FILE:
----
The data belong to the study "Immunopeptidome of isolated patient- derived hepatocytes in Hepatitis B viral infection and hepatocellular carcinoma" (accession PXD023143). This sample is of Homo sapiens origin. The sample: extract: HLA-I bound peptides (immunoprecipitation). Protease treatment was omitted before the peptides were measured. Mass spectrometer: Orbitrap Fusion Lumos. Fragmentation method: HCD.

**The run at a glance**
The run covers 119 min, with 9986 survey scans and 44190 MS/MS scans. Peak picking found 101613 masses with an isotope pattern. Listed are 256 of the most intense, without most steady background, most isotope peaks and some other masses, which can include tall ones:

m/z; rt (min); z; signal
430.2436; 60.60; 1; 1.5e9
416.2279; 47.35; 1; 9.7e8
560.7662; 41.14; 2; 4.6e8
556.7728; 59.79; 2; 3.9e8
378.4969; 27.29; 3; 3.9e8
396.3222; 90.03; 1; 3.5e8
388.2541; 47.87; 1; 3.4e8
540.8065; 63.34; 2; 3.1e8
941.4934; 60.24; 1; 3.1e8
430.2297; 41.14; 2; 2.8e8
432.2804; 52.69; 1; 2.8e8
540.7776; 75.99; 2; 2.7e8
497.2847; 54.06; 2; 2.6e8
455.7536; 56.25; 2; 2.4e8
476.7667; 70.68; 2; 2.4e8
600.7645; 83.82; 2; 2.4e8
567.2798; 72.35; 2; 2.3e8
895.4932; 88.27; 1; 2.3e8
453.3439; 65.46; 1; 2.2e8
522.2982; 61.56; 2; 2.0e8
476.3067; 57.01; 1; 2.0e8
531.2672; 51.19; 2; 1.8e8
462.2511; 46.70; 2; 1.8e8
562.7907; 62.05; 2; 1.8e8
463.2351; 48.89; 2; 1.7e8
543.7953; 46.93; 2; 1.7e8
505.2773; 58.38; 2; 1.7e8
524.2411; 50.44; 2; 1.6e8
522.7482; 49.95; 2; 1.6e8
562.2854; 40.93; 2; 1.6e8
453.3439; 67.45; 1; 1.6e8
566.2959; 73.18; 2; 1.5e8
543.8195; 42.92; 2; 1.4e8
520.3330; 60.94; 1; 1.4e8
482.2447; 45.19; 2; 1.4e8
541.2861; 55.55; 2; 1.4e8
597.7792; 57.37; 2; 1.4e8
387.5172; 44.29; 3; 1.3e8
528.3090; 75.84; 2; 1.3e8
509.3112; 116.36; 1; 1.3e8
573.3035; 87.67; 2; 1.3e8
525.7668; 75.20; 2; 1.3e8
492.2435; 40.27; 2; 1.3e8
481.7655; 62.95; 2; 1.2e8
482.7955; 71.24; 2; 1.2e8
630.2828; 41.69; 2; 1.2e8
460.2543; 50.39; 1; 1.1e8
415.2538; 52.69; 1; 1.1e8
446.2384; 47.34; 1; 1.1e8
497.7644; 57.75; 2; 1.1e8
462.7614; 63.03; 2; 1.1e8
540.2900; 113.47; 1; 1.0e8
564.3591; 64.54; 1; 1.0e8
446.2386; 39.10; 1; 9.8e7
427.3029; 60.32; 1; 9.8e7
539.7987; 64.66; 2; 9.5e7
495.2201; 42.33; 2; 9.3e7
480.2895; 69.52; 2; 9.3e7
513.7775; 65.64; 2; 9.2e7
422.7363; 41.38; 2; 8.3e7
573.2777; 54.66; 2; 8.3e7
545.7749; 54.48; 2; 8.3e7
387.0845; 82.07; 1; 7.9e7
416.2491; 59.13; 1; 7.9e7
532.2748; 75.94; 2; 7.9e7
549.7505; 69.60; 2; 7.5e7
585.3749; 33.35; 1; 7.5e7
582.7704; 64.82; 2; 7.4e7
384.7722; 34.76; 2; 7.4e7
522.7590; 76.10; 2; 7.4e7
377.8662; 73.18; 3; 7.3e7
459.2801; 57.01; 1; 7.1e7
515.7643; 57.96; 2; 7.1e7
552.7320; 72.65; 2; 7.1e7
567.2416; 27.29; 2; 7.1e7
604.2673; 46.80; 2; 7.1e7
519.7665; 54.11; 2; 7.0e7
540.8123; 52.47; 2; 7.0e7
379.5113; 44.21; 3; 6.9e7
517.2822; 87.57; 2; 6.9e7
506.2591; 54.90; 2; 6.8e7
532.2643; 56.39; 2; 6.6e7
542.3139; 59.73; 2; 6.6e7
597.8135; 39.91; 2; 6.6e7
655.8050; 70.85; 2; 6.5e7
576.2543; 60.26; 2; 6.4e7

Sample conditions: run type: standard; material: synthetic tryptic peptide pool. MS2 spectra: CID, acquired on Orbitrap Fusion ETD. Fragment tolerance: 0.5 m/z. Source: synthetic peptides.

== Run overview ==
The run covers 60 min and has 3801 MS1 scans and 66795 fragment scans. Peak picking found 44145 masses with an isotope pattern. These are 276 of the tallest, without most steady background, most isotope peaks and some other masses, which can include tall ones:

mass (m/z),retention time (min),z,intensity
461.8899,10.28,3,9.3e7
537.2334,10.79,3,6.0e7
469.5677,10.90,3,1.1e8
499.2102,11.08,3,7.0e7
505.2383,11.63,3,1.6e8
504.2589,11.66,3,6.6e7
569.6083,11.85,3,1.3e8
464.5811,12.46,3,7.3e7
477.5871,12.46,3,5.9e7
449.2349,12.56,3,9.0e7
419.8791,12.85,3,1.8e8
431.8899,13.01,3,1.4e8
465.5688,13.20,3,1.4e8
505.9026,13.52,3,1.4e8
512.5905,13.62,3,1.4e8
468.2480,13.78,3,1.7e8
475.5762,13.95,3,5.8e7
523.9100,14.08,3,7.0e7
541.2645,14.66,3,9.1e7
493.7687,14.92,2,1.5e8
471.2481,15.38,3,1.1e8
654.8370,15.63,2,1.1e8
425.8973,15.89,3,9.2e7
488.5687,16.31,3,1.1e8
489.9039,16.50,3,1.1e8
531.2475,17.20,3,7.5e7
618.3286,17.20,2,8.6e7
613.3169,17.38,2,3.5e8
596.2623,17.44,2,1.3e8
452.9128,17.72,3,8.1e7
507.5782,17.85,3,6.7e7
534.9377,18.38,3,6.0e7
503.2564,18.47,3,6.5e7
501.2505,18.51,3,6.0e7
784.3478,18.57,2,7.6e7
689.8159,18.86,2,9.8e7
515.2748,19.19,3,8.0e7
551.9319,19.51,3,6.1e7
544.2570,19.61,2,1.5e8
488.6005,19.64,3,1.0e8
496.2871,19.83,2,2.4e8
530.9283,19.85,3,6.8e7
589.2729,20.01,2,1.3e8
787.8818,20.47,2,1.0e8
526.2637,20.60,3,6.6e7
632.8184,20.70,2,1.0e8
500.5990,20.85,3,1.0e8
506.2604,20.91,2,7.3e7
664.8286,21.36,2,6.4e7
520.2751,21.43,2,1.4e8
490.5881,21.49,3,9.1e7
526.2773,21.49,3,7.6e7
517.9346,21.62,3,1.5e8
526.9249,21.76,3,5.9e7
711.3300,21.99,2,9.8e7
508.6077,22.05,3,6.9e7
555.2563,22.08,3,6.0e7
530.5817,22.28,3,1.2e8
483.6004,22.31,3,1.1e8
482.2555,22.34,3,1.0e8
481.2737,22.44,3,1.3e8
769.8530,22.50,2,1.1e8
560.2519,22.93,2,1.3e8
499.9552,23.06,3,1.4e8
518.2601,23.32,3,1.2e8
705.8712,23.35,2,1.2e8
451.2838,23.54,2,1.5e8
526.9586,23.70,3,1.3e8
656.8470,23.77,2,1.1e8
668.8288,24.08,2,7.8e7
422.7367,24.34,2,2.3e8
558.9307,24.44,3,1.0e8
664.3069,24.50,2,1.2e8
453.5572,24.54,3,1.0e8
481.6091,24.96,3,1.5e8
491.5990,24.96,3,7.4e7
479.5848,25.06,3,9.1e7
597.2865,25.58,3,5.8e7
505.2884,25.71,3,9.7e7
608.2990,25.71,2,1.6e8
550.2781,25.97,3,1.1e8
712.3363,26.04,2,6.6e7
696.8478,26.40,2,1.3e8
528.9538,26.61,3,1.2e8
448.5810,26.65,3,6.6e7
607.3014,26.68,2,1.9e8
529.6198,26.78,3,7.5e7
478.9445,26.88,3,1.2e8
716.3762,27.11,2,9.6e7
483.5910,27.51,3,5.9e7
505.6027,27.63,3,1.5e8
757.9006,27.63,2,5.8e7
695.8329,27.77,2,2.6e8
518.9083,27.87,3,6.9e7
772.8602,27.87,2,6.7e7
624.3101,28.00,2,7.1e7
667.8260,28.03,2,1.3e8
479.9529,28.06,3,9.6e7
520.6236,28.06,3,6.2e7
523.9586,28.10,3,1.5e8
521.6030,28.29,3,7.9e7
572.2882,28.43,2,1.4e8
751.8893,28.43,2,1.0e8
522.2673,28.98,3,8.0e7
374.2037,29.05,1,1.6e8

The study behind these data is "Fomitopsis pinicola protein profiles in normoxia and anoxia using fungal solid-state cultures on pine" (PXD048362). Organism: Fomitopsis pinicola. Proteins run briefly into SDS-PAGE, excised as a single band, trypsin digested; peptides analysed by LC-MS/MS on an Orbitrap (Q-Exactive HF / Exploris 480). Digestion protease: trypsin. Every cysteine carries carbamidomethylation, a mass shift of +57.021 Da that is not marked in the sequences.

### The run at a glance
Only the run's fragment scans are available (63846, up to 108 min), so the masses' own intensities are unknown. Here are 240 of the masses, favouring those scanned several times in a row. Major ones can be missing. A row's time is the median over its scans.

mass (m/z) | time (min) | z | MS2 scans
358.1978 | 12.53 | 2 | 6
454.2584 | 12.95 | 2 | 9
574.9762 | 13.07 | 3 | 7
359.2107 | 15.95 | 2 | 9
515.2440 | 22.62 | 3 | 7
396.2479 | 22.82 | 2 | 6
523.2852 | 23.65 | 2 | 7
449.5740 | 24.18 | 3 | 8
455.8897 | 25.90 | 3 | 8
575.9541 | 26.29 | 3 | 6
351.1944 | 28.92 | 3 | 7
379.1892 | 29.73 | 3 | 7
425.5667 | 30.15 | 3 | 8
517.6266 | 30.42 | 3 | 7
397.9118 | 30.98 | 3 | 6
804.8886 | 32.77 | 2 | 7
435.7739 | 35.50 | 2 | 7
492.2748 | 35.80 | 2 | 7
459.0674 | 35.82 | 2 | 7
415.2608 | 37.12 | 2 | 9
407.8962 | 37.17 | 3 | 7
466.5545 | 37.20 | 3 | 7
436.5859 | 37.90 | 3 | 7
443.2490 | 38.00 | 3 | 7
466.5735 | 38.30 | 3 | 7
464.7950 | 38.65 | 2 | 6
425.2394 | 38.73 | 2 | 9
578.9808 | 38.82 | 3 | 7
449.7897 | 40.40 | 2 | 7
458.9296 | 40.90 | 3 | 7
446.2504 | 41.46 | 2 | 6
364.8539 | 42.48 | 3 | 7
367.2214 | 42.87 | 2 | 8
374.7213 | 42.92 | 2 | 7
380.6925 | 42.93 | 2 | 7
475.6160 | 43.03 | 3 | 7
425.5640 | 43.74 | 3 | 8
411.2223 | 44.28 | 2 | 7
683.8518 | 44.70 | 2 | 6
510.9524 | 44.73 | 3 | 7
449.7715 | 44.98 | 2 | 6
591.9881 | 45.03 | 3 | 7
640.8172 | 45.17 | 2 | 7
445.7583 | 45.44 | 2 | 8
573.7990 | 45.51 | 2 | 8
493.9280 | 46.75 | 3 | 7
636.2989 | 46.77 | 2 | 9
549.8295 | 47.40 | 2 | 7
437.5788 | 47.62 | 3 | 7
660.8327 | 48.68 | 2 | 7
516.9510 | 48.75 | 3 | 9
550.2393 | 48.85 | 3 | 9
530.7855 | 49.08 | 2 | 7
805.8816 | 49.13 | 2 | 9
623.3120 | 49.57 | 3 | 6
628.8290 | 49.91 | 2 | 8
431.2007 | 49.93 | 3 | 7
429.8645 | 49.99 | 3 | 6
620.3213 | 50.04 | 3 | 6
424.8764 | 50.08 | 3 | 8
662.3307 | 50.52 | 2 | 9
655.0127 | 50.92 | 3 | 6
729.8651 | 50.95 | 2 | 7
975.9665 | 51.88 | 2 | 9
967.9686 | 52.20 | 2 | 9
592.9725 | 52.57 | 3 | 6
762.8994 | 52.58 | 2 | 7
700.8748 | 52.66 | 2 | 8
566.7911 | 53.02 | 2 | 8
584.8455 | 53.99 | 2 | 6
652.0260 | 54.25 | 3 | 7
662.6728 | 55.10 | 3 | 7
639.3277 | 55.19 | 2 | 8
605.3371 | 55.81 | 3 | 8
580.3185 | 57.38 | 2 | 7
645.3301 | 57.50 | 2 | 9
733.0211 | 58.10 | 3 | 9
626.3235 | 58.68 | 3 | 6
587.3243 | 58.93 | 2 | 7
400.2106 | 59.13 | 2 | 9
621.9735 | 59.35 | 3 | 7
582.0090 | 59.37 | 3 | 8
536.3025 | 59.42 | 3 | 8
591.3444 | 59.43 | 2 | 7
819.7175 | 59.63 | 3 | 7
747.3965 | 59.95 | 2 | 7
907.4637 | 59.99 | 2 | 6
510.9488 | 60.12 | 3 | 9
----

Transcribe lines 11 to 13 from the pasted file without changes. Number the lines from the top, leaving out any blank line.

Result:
388.2541; 47.87; 1; 3.4e8
540.8065; 63.34; 2; 3.1e8
941.4934; 60.24; 1; 3.1e8